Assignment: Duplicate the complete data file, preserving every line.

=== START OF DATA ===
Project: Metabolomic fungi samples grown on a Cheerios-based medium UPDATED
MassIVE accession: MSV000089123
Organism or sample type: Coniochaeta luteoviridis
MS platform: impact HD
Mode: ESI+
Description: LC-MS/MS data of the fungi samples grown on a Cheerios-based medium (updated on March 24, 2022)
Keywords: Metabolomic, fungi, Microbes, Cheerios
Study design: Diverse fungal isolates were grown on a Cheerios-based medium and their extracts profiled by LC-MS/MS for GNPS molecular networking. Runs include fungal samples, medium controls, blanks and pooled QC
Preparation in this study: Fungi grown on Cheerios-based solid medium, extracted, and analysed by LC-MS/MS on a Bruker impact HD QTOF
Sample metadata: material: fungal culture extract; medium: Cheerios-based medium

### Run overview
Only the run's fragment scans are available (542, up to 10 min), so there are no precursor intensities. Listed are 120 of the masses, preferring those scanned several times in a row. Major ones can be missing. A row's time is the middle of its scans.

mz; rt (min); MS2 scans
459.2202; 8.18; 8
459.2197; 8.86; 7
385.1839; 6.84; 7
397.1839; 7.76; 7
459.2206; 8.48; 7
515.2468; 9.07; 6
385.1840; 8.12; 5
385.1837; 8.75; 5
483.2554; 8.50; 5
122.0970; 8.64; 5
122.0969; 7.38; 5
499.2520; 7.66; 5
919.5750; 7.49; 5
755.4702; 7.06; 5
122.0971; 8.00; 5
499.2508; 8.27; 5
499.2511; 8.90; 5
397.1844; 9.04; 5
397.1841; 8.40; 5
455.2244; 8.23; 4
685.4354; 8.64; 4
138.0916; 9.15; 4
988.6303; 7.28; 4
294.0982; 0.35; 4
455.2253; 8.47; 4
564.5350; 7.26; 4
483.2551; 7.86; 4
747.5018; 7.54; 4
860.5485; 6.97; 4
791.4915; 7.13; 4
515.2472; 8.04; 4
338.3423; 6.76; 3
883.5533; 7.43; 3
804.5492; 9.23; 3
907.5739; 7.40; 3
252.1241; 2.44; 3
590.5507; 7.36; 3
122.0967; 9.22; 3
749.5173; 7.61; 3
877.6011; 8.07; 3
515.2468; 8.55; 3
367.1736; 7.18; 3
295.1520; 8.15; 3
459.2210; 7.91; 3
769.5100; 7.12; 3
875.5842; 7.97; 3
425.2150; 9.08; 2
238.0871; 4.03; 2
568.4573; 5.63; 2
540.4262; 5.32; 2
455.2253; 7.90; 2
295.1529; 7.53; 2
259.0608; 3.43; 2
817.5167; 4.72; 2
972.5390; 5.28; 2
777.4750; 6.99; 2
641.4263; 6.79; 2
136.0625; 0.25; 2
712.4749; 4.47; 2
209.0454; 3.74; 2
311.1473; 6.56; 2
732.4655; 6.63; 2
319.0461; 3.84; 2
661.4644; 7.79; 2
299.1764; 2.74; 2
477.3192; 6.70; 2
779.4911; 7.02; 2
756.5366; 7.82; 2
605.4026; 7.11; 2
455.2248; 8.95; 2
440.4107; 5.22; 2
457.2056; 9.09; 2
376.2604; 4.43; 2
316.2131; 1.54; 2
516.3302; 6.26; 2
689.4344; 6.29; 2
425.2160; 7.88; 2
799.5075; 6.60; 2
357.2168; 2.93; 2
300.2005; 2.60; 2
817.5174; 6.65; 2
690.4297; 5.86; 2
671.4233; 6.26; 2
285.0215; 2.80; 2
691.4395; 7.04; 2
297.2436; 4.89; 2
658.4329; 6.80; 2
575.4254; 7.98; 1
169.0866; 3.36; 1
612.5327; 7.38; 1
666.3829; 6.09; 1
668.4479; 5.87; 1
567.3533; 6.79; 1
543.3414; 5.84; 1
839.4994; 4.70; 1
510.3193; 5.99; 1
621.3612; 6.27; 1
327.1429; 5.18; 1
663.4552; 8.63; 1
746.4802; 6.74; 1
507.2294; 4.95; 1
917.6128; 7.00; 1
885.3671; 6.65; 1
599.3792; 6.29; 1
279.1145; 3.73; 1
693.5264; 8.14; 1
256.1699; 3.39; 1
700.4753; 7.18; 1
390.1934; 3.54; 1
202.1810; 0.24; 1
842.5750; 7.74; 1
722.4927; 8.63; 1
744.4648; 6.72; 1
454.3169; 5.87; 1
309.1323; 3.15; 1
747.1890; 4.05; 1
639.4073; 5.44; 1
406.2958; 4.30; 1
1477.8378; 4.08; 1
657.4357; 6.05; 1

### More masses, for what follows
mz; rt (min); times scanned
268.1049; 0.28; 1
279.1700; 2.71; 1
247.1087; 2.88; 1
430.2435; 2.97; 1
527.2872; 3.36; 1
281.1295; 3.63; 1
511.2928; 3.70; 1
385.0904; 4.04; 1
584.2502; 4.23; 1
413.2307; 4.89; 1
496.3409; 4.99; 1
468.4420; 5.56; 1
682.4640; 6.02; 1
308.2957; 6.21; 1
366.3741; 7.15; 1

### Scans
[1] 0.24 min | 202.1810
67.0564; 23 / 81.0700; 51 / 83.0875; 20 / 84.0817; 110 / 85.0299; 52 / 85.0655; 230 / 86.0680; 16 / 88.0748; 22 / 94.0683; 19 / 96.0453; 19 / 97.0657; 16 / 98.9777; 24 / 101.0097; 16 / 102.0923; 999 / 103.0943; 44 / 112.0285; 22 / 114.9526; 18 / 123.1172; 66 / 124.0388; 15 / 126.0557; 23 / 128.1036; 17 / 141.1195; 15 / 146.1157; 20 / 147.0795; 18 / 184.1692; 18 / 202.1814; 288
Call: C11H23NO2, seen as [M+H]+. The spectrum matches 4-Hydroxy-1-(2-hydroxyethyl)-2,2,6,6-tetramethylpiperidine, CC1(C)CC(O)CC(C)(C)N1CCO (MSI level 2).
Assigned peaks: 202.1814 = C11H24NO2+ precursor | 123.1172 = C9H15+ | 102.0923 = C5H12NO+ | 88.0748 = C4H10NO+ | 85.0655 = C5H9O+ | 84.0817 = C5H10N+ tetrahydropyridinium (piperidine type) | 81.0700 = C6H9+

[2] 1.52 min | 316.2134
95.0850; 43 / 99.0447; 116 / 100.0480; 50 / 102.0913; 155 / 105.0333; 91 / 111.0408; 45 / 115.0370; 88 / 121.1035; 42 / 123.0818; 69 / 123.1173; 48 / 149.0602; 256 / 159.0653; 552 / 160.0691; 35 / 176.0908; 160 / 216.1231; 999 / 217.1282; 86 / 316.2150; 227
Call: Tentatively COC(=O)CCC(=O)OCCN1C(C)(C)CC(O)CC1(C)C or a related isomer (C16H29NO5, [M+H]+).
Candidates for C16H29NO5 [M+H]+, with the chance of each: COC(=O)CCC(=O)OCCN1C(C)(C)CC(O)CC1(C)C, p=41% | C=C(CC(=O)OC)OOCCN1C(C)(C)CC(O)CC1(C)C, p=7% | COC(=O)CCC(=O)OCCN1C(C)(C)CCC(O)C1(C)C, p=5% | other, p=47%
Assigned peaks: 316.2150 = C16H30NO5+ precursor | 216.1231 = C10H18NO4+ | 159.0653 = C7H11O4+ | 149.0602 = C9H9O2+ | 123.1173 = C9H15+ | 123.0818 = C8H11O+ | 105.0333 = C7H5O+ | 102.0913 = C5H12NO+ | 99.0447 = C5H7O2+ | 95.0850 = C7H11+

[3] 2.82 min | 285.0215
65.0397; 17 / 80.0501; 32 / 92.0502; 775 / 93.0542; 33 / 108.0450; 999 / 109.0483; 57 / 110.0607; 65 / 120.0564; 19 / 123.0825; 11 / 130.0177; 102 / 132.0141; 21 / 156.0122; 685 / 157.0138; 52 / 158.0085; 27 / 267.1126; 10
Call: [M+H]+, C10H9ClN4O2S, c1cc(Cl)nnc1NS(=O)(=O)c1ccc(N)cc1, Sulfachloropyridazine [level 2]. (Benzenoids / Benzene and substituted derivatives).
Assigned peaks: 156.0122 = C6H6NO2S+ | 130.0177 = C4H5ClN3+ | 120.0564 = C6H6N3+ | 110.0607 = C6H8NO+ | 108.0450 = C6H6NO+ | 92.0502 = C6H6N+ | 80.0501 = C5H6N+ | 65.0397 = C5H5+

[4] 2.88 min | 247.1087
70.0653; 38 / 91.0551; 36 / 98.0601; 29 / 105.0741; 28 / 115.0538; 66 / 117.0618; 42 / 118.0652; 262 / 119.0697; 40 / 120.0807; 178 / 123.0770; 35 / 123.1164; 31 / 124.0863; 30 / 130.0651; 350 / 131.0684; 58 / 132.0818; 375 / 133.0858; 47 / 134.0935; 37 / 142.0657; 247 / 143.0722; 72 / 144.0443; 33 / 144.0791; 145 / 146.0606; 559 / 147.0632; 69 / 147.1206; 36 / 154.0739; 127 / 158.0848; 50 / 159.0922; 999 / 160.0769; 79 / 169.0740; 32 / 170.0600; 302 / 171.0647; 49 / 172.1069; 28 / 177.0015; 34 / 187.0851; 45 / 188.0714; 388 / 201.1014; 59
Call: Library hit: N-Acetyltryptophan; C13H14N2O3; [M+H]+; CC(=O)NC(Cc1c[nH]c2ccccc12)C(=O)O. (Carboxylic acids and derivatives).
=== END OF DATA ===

Project: Metabolomic fungi samples grown on a Cheerios-based medium UPDATED
MassIVE accession: MSV000089123
Organism or sample type: Coniochaeta luteoviridis
MS platform: impact HD
Mode: ESI+
Description: LC-MS/MS data of the fungi samples grown on a Cheerios-based medium (updated on March 24, 2022)
Keywords: Metabolomic, fungi, Microbes, Cheerios
Study design: Diverse fungal isolates were grown on a Cheerios-based medium and their extracts profiled by LC-MS/MS for GNPS molecular networking. Runs include fungal samples, medium controls, blanks and pooled QC
Preparation in this study: Fungi grown on Cheerios-based solid medium, extracted, and analysed by LC-MS/MS on a Bruker impact HD QTOF
Sample metadata: material: fungal culture extract; medium: Cheerios-based medium

### Run overview
Only the run's fragment scans are available (542, up to 10 min), so there are no precursor intensities. Listed are 120 of the masses, preferring those scanned several times in a row. Major ones can be missing. A row's time is the middle of its scans.

mz; rt (min); MS2 scans
459.2202; 8.18; 8
459.2197; 8.86; 7
385.1839; 6.84; 7
397.1839; 7.76; 7
459.2206; 8.48; 7
515.2468; 9.07; 6
385.1840; 8.12; 5
385.1837; 8.75; 5
483.2554; 8.50; 5
122.0970; 8.64; 5
122.0969; 7.38; 5
499.2520; 7.66; 5
919.5750; 7.49; 5
755.4702; 7.06; 5
122.0971; 8.00; 5
499.2508; 8.27; 5
499.2511; 8.90; 5
397.1844; 9.04; 5
397.1841; 8.40; 5
455.2244; 8.23; 4
685.4354; 8.64; 4
138.0916; 9.15; 4
988.6303; 7.28; 4
294.0982; 0.35; 4
455.2253; 8.47; 4
564.5350; 7.26; 4
483.2551; 7.86; 4
747.5018; 7.54; 4
860.5485; 6.97; 4
791.4915; 7.13; 4
515.2472; 8.04; 4
338.3423; 6.76; 3
883.5533; 7.43; 3
804.5492; 9.23; 3
907.5739; 7.40; 3
252.1241; 2.44; 3
590.5507; 7.36; 3
122.0967; 9.22; 3
749.5173; 7.61; 3
877.6011; 8.07; 3
515.2468; 8.55; 3
367.1736; 7.18; 3
295.1520; 8.15; 3
459.2210; 7.91; 3
769.5100; 7.12; 3
875.5842; 7.97; 3
425.2150; 9.08; 2
238.0871; 4.03; 2
568.4573; 5.63; 2
540.4262; 5.32; 2
455.2253; 7.90; 2
295.1529; 7.53; 2
259.0608; 3.43; 2
817.5167; 4.72; 2
972.5390; 5.28; 2
777.4750; 6.99; 2
641.4263; 6.79; 2
136.0625; 0.25; 2
712.4749; 4.47; 2
209.0454; 3.74; 2
311.1473; 6.56; 2
732.4655; 6.63; 2
319.0461; 3.84; 2
661.4644; 7.79; 2
299.1764; 2.74; 2
477.3192; 6.70; 2
779.4911; 7.02; 2
756.5366; 7.82; 2
605.4026; 7.11; 2
455.2248; 8.95; 2
440.4107; 5.22; 2
457.2056; 9.09; 2
376.2604; 4.43; 2
316.2131; 1.54; 2
516.3302; 6.26; 2
689.4344; 6.29; 2
425.2160; 7.88; 2
799.5075; 6.60; 2
357.2168; 2.93; 2
300.2005; 2.60; 2
817.5174; 6.65; 2
690.4297; 5.86; 2
671.4233; 6.26; 2
285.0215; 2.80; 2
691.4395; 7.04; 2
297.2436; 4.89; 2
658.4329; 6.80; 2
575.4254; 7.98; 1
169.0866; 3.36; 1
612.5327; 7.38; 1
666.3829; 6.09; 1
668.4479; 5.87; 1
567.3533; 6.79; 1
543.3414; 5.84; 1
839.4994; 4.70; 1
510.3193; 5.99; 1
621.3612; 6.27; 1
327.1429; 5.18; 1
663.4552; 8.63; 1
746.4802; 6.74; 1
507.2294; 4.95; 1
917.6128; 7.00; 1
885.3671; 6.65; 1
599.3792; 6.29; 1
279.1145; 3.73; 1
693.5264; 8.14; 1
256.1699; 3.39; 1
700.4753; 7.18; 1
390.1934; 3.54; 1
202.1810; 0.24; 1
842.5750; 7.74; 1
722.4927; 8.63; 1
744.4648; 6.72; 1
454.3169; 5.87; 1
309.1323; 3.15; 1
747.1890; 4.05; 1
639.4073; 5.44; 1
406.2958; 4.30; 1
1477.8378; 4.08; 1
657.4357; 6.05; 1

### More masses, for what follows
mz; rt (min); times scanned
268.1049; 0.28; 1
279.1700; 2.71; 1
247.1087; 2.88; 1
430.2435; 2.97; 1
527.2872; 3.36; 1
281.1295; 3.63; 1
511.2928; 3.70; 1
385.0904; 4.04; 1
584.2502; 4.23; 1
413.2307; 4.89; 1
496.3409; 4.99; 1
468.4420; 5.56; 1
682.4640; 6.02; 1
308.2957; 6.21; 1
366.3741; 7.15; 1

### Scans
[1] 0.24 min | 202.1810
67.0564; 23 / 81.0700; 51 / 83.0875; 20 / 84.0817; 110 / 85.0299; 52 / 85.0655; 230 / 86.0680; 16 / 88.0748; 22 / 94.0683; 19 / 96.0453; 19 / 97.0657; 16 / 98.9777; 24 / 101.0097; 16 / 102.0923; 999 / 103.0943; 44 / 112.0285; 22 / 114.9526; 18 / 123.1172; 66 / 124.0388; 15 / 126.0557; 23 / 128.1036; 17 / 141.1195; 15 / 146.1157; 20 / 147.0795; 18 / 184.1692; 18 / 202.1814; 288
Call: C11H23NO2, seen as [M+H]+. The spectrum matches 4-Hydroxy-1-(2-hydroxyethyl)-2,2,6,6-tetramethylpiperidine, CC1(C)CC(O)CC(C)(C)N1CCO (MSI level 2).
Assigned peaks: 202.1814 = C11H24NO2+ precursor | 123.1172 = C9H15+ | 102.0923 = C5H12NO+ | 88.0748 = C4H10NO+ | 85.0655 = C5H9O+ | 84.0817 = C5H10N+ tetrahydropyridinium (piperidine type) | 81.0700 = C6H9+

[2] 1.52 min | 316.2134
95.0850; 43 / 99.0447; 116 / 100.0480; 50 / 102.0913; 155 / 105.0333; 91 / 111.0408; 45 / 115.0370; 88 / 121.1035; 42 / 123.0818; 69 / 123.1173; 48 / 149.0602; 256 / 159.0653; 552 / 160.0691; 35 / 176.0908; 160 / 216.1231; 999 / 217.1282; 86 / 316.2150; 227
Call: Tentatively COC(=O)CCC(=O)OCCN1C(C)(C)CC(O)CC1(C)C or a related isomer (C16H29NO5, [M+H]+).
Candidates for C16H29NO5 [M+H]+, with the chance of each: COC(=O)CCC(=O)OCCN1C(C)(C)CC(O)CC1(C)C, p=41% | C=C(CC(=O)OC)OOCCN1C(C)(C)CC(O)CC1(C)C, p=7% | COC(=O)CCC(=O)OCCN1C(C)(C)CCC(O)C1(C)C, p=5% | other, p=47%
Assigned peaks: 316.2150 = C16H30NO5+ precursor | 216.1231 = C10H18NO4+ | 159.0653 = C7H11O4+ | 149.0602 = C9H9O2+ | 123.1173 = C9H15+ | 123.0818 = C8H11O+ | 105.0333 = C7H5O+ | 102.0913 = C5H12NO+ | 99.0447 = C5H7O2+ | 95.0850 = C7H11+

[3] 2.82 min | 285.0215
65.0397; 17 / 80.0501; 32 / 92.0502; 775 / 93.0542; 33 / 108.0450; 999 / 109.0483; 57 / 110.0607; 65 / 120.0564; 19 / 123.0825; 11 / 130.0177; 102 / 132.0141; 21 / 156.0122; 685 / 157.0138; 52 / 158.0085; 27 / 267.1126; 10
Call: [M+H]+, C10H9ClN4O2S, c1cc(Cl)nnc1NS(=O)(=O)c1ccc(N)cc1, Sulfachloropyridazine [level 2]. (Benzenoids / Benzene and substituted derivatives).
Assigned peaks: 156.0122 = C6H6NO2S+ | 130.0177 = C4H5ClN3+ | 120.0564 = C6H6N3+ | 110.0607 = C6H8NO+ | 108.0450 = C6H6NO+ | 92.0502 = C6H6N+ | 80.0501 = C5H6N+ | 65.0397 = C5H5+

[4] 2.88 min | 247.1087
70.0653; 38 / 91.0551; 36 / 98.0601; 29 / 105.0741; 28 / 115.0538; 66 / 117.0618; 42 / 118.0652; 262 / 119.0697; 40 / 120.0807; 178 / 123.0770; 35 / 123.1164; 31 / 124.0863; 30 / 130.0651; 350 / 131.0684; 58 / 132.0818; 375 / 133.0858; 47 / 134.0935; 37 / 142.0657; 247 / 143.0722; 72 / 144.0443; 33 / 144.0791; 145 / 146.0606; 559 / 147.0632; 69 / 147.1206; 36 / 154.0739; 127 / 158.0848; 50 / 159.0922; 999 / 160.0769; 79 / 169.0740; 32 / 170.0600; 302 / 171.0647; 49 / 172.1069; 28 / 177.0015; 34 / 187.0851; 45 / 188.0714; 388 / 201.1014; 59
Call: Library hit: N-Acetyltryptophan; C13H14N2O3; [M+H]+; CC(=O)NC(Cc1c[nH]c2ccccc12)C(=O)O. (Carboxylic acids and derivatives).